12 miles north of Paradise, Michigan
The Whitefish Point Underwater Preserve offers deep-diving experiences in Lake Superior on a variety of shipwrecks in its 376 square mile area.
"If there is truly a graveyard of Lake Superior, it is the general area of Whitefish Point. More vessels have been lost there than any other part of the lake. There are essentially three reasons for this terrible toll."
"First, the eastern end of the lake is a very congested area. Whitefish Bay acts like a huge funnel, gathering in the downbound vessel traffic from Duluth, Marquette, Thunder Bay, Two Harbors and all of the other ports, squeezing it together and directing it down to the St. Mary's River and the Soo Canal. By itself this presents no great problem, except that all of the upbound traffic must pass through all the downbound traffic.... A case in point is the tragic August 20, 1920 loss of the SUPERIOR CITY."
"The truly terrible consequences of the Whitefish Bay funnel happened when visibility decreased, which is reason number two. In some cases smoke from forest fires was the culprit, in others it was snow squalls. But by far the worst problem was the legendary Lake Superior fogs."
"The third reason for the carnage of wrecks was the great sweep of the seas. A Lake Superior storm usually screams down from the northwest and can build a sea of monstrous proportions. A roaring northwester can build waves over a clear sweep of 160 miles of open water. When the 729-foot EDMUND FITZGERALD sank 17 miles northwest of Whitefish Point on November 10, 1975, the seas offshore were reported at a height of 30 feet plus! The nightmarish effect of waves of this size on the vessels of a century ago can only be imagined."
From "Lake Superior's Shipwreck Coast," by Frederick Stonehouse, Published by Avery Color Studios, AuTrain MI 49806, 1-800-722-9925.
It seems ironic that one of the most notorious stretches of Lake Superior's navigable waters would today provide some of the best recreational diving opportunities in North America. The numerous shipwrecks which have occurred within the boundaries of the Whitefish Point Underwater Preserve offer many uniquely different dive sites of both wood and steel constructed vessels.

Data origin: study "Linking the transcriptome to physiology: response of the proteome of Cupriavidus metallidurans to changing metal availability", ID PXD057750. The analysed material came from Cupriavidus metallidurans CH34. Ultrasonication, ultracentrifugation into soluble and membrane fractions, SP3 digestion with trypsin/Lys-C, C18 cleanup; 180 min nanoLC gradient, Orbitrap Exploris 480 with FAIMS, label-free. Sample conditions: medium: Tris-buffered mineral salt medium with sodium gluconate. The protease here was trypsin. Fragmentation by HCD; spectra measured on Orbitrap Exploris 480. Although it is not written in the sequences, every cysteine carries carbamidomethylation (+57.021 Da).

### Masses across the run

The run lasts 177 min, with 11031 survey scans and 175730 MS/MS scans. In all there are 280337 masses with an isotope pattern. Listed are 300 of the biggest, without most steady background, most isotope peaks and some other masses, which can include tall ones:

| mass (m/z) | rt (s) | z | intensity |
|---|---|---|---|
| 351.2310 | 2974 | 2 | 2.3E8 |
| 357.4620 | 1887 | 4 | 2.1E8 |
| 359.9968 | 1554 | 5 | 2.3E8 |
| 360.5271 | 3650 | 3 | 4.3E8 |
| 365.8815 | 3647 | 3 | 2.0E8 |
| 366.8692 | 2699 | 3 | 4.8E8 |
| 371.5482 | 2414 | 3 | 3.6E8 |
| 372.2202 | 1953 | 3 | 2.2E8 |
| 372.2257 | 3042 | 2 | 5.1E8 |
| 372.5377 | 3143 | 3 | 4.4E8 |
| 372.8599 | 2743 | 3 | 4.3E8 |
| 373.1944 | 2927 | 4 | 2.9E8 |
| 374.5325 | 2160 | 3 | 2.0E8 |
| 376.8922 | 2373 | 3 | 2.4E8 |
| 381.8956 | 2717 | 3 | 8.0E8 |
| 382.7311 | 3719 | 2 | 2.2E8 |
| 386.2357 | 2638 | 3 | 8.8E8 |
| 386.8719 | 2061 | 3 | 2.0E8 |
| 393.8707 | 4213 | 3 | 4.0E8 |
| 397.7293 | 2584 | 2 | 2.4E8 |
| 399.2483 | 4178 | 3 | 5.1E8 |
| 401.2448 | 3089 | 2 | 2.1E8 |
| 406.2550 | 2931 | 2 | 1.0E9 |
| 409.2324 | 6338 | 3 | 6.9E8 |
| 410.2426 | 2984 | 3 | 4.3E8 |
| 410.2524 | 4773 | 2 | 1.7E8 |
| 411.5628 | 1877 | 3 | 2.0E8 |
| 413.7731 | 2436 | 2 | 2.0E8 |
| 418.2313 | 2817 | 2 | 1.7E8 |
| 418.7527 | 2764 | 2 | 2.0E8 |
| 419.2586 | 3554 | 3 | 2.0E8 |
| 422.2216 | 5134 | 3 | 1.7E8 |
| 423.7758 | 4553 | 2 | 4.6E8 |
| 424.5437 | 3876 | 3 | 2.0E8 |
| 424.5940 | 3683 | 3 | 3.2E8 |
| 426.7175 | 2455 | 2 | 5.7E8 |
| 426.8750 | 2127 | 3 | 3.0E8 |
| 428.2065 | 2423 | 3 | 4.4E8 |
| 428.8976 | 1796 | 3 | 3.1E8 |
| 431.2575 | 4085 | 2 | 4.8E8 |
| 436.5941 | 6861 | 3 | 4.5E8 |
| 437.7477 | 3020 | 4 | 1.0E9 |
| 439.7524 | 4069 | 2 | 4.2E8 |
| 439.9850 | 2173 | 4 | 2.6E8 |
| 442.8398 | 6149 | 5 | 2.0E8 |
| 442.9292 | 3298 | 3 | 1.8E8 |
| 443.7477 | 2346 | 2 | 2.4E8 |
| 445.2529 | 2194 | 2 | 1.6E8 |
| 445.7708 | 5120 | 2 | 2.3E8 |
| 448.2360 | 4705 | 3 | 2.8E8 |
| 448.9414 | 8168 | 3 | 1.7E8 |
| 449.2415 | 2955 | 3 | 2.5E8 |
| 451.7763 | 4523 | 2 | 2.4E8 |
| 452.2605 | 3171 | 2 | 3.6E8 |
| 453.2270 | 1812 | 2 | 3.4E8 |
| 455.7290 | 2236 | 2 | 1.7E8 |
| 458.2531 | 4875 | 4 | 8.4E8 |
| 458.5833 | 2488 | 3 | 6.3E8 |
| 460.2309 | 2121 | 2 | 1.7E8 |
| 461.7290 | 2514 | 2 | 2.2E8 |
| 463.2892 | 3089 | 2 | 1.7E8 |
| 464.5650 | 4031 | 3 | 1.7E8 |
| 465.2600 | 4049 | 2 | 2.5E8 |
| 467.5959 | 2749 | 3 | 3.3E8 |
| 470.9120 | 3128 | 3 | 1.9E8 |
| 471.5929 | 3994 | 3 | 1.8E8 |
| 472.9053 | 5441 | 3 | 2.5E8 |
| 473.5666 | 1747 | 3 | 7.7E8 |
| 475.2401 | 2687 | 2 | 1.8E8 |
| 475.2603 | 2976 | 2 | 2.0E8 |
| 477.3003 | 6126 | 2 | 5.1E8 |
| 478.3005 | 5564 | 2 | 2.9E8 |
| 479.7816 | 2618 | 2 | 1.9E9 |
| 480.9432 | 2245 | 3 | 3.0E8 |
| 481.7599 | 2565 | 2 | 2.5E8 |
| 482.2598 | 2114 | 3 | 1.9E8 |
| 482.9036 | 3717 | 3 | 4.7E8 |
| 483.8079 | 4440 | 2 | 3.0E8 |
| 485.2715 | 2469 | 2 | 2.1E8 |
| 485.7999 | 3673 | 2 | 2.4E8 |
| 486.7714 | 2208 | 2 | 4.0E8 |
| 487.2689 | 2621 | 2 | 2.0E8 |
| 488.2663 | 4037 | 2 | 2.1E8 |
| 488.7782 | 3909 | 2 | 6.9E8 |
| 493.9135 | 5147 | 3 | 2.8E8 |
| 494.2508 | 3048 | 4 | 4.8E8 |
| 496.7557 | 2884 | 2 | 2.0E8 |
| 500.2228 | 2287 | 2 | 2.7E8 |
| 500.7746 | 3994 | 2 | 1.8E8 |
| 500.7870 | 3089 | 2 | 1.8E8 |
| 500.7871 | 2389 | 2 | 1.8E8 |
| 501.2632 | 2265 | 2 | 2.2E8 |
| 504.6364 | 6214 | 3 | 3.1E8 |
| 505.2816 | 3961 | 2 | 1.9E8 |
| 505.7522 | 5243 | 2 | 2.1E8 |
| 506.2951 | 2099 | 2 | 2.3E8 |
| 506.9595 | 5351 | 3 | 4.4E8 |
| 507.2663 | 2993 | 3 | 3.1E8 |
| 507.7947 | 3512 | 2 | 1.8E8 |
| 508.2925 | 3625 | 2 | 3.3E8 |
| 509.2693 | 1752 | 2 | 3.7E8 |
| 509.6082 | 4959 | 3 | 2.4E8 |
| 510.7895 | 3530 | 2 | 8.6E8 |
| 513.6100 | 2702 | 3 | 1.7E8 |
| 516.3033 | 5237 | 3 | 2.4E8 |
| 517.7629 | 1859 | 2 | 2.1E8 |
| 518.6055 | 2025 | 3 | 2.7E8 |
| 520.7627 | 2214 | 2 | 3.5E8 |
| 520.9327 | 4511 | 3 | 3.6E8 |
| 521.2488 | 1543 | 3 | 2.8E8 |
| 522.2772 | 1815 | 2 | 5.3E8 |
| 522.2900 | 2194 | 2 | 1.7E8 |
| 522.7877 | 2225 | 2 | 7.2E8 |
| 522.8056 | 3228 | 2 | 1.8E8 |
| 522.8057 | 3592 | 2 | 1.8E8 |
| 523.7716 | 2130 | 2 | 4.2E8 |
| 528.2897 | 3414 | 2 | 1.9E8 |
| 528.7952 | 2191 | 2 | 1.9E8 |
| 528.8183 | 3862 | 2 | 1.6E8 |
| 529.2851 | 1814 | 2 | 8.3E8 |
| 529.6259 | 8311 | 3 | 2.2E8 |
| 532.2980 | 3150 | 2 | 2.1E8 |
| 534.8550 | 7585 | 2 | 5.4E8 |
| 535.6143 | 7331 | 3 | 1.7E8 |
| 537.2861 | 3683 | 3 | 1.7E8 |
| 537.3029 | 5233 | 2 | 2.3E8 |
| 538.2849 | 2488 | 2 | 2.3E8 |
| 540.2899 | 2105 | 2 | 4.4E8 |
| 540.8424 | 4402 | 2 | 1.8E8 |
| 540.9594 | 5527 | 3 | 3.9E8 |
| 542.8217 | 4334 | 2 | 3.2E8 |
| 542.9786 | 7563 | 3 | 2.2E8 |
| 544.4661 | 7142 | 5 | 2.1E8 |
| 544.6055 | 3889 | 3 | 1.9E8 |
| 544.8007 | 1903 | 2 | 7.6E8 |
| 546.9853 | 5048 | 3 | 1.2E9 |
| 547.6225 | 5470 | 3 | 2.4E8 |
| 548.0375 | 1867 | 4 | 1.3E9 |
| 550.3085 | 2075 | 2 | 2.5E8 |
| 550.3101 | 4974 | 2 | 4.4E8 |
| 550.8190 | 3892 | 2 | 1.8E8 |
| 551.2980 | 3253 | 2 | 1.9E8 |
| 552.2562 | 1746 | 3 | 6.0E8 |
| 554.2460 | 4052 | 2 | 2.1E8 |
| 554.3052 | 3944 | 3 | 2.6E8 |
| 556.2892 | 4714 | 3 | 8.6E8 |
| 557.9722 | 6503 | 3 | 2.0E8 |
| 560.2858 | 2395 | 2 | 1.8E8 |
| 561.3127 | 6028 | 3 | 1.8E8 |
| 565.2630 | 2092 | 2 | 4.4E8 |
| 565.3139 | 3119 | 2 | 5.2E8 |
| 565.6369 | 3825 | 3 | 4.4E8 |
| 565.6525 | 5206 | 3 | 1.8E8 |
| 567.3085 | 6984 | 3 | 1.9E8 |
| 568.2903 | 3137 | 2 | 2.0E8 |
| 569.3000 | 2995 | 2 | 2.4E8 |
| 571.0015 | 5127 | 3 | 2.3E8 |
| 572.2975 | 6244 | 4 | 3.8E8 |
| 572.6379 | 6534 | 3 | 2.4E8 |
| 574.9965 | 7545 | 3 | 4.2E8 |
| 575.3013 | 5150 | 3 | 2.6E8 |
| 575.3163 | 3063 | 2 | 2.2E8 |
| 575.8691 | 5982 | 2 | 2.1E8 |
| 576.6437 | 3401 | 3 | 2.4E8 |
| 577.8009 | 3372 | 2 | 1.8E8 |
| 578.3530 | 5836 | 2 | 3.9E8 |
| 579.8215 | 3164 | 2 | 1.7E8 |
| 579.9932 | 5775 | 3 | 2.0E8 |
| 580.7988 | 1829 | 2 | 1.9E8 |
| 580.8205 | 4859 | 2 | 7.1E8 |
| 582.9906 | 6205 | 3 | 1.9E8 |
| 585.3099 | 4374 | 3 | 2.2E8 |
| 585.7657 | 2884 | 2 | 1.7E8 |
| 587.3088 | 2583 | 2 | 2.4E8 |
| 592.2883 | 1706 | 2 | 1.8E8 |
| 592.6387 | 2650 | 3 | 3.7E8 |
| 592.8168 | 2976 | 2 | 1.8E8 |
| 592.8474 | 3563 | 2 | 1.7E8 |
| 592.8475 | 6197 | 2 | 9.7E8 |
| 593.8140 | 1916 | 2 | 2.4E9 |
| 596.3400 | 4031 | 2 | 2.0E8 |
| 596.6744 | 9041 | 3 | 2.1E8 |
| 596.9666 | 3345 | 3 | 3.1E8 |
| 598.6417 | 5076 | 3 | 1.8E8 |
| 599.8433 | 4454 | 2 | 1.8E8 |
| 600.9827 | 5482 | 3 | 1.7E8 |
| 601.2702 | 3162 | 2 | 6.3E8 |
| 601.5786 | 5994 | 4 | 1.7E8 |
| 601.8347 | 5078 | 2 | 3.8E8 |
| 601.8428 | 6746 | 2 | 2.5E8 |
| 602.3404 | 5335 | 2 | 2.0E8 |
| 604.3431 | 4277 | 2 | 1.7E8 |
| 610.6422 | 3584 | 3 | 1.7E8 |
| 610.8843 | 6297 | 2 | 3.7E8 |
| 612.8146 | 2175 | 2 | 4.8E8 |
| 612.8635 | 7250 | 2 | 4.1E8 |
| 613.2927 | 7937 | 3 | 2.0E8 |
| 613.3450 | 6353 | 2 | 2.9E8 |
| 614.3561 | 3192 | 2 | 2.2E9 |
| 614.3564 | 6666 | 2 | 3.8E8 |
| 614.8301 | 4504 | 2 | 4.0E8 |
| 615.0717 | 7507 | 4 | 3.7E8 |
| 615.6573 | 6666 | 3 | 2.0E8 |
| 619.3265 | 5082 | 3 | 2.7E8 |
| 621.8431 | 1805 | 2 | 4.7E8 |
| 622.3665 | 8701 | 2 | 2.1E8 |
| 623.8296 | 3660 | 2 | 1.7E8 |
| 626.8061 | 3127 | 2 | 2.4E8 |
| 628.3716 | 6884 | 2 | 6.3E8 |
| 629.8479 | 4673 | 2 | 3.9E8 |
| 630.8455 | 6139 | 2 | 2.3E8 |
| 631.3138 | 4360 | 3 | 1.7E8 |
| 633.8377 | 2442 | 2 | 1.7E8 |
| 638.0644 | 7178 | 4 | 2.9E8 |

These shipwrecks provide safe yet challenging choices for divers of all levels and experience. Dive in crystal-clear waters. The excellent underwater visibility of Lake Superior during the diving season is 30 to 50 feet at a depth of 100 ft. A surface temperature of 60° within Whitefish Bay is normal from July through September. July and August are the best months for diving because the weather is most stable. There are few protected areas in this region of Lake Superior and the nearest U.S. Coast Guard Station is about an hour away so boaters must exercise extreme caution.
Discovered Shipwrecks for Diving and Depths
Alex. Nimick, 1907, 15' to 20' deep
M M Drake, 1901, wood steamer, 40' to 50'
Sagamore, 1901, whaleback, 45' to 65'
Myron, 1919, wood steamer, 45' to 55'
Miztec, 1921, wood steamer, 45' to 55'
Eureka, 1886, wood steamer, 50' to 55'
Panther, 1916, wood steamer, 90' to 110'
Sadie T., wood barge, 80' to 140'
Niagara, 1887, wood schooner, 90' to 100'
Indiana, 1858, wood steamer, 100' to 115'
Vienna, 1892, wood steamer, 120' to 148'
John Mitchell, 1911, steel steamer, 120' to 140'; John M. Osborn, wood steamer, 145'to 165'; Samuel Mather, 1891, wood steamer, 140' to 170'; John B. Cowle, 1909 - steel steamer, 170' to 215'; Comet, 1897, wood steamer, 200' to 230'; Zillah, 1926 wood steamer, 230' to 250'; Superior City, 1920, steel steamer, 190' to 270'; Aurania - 420'; Edmund Fitzgerald - 535'
Divers using their own boats will find launches at Whitefish Point, Little Lake Harbor, Tahquamenon Bay, Brimley State Park, and Bay Mills. Divers and nondivers alike will enjoy a visit to this area because of the wilderness scenery, expansive beaches, Tahquamenon Falls State Park, the Whitefish Point Lighthouse, Bird Observatory and the Great Lakes Shipwreck Historical Museum Complex located at the tip of the point.
The museum offers divers an opportunity to learn about the rich maritime heritage of the region. Travel in time from the first shipwreck on Lake Superior, the INVINCIBLE, to the latest and most famous, the EDMUND FITZGERALD. The video theater will take you on a journey through maritime rescues and disasters. Through the use of underwater film and video you will see shipwrecks as they lie today, beneath Lake Superior's rolling waves.
Paradise is the closest town to the Whitefish Diving Preserve. Here you will find lodging, food, and diver services such as air stations, equipment and boat charters.
For More Information Contact:
Portions of the text about the Whitefish Point Preserve and the map from "Diving Michigan's Underwater Preserves", 1997, by the Michigan Underwater Preserve Council, Inc., 560 N. State Street, St. Ignace, MI 49781. Published by Out of the Blue Productions, 4658 S. Lakeshore, Lexington, MI 48450
Photograph of the John Mitchell from the Marine Historical Collection, Milwaukee Public Library, Milwaukee, Wisconsin. Photograph printed in "Lake Superior's Shipwreck Coast," by Frederick Stonehouse, Published by Avery Color Studios, AuTrain MI 49806, 1-800-722-9925. Frederick Stonehouse's books are available through the Lake Superior Magazine.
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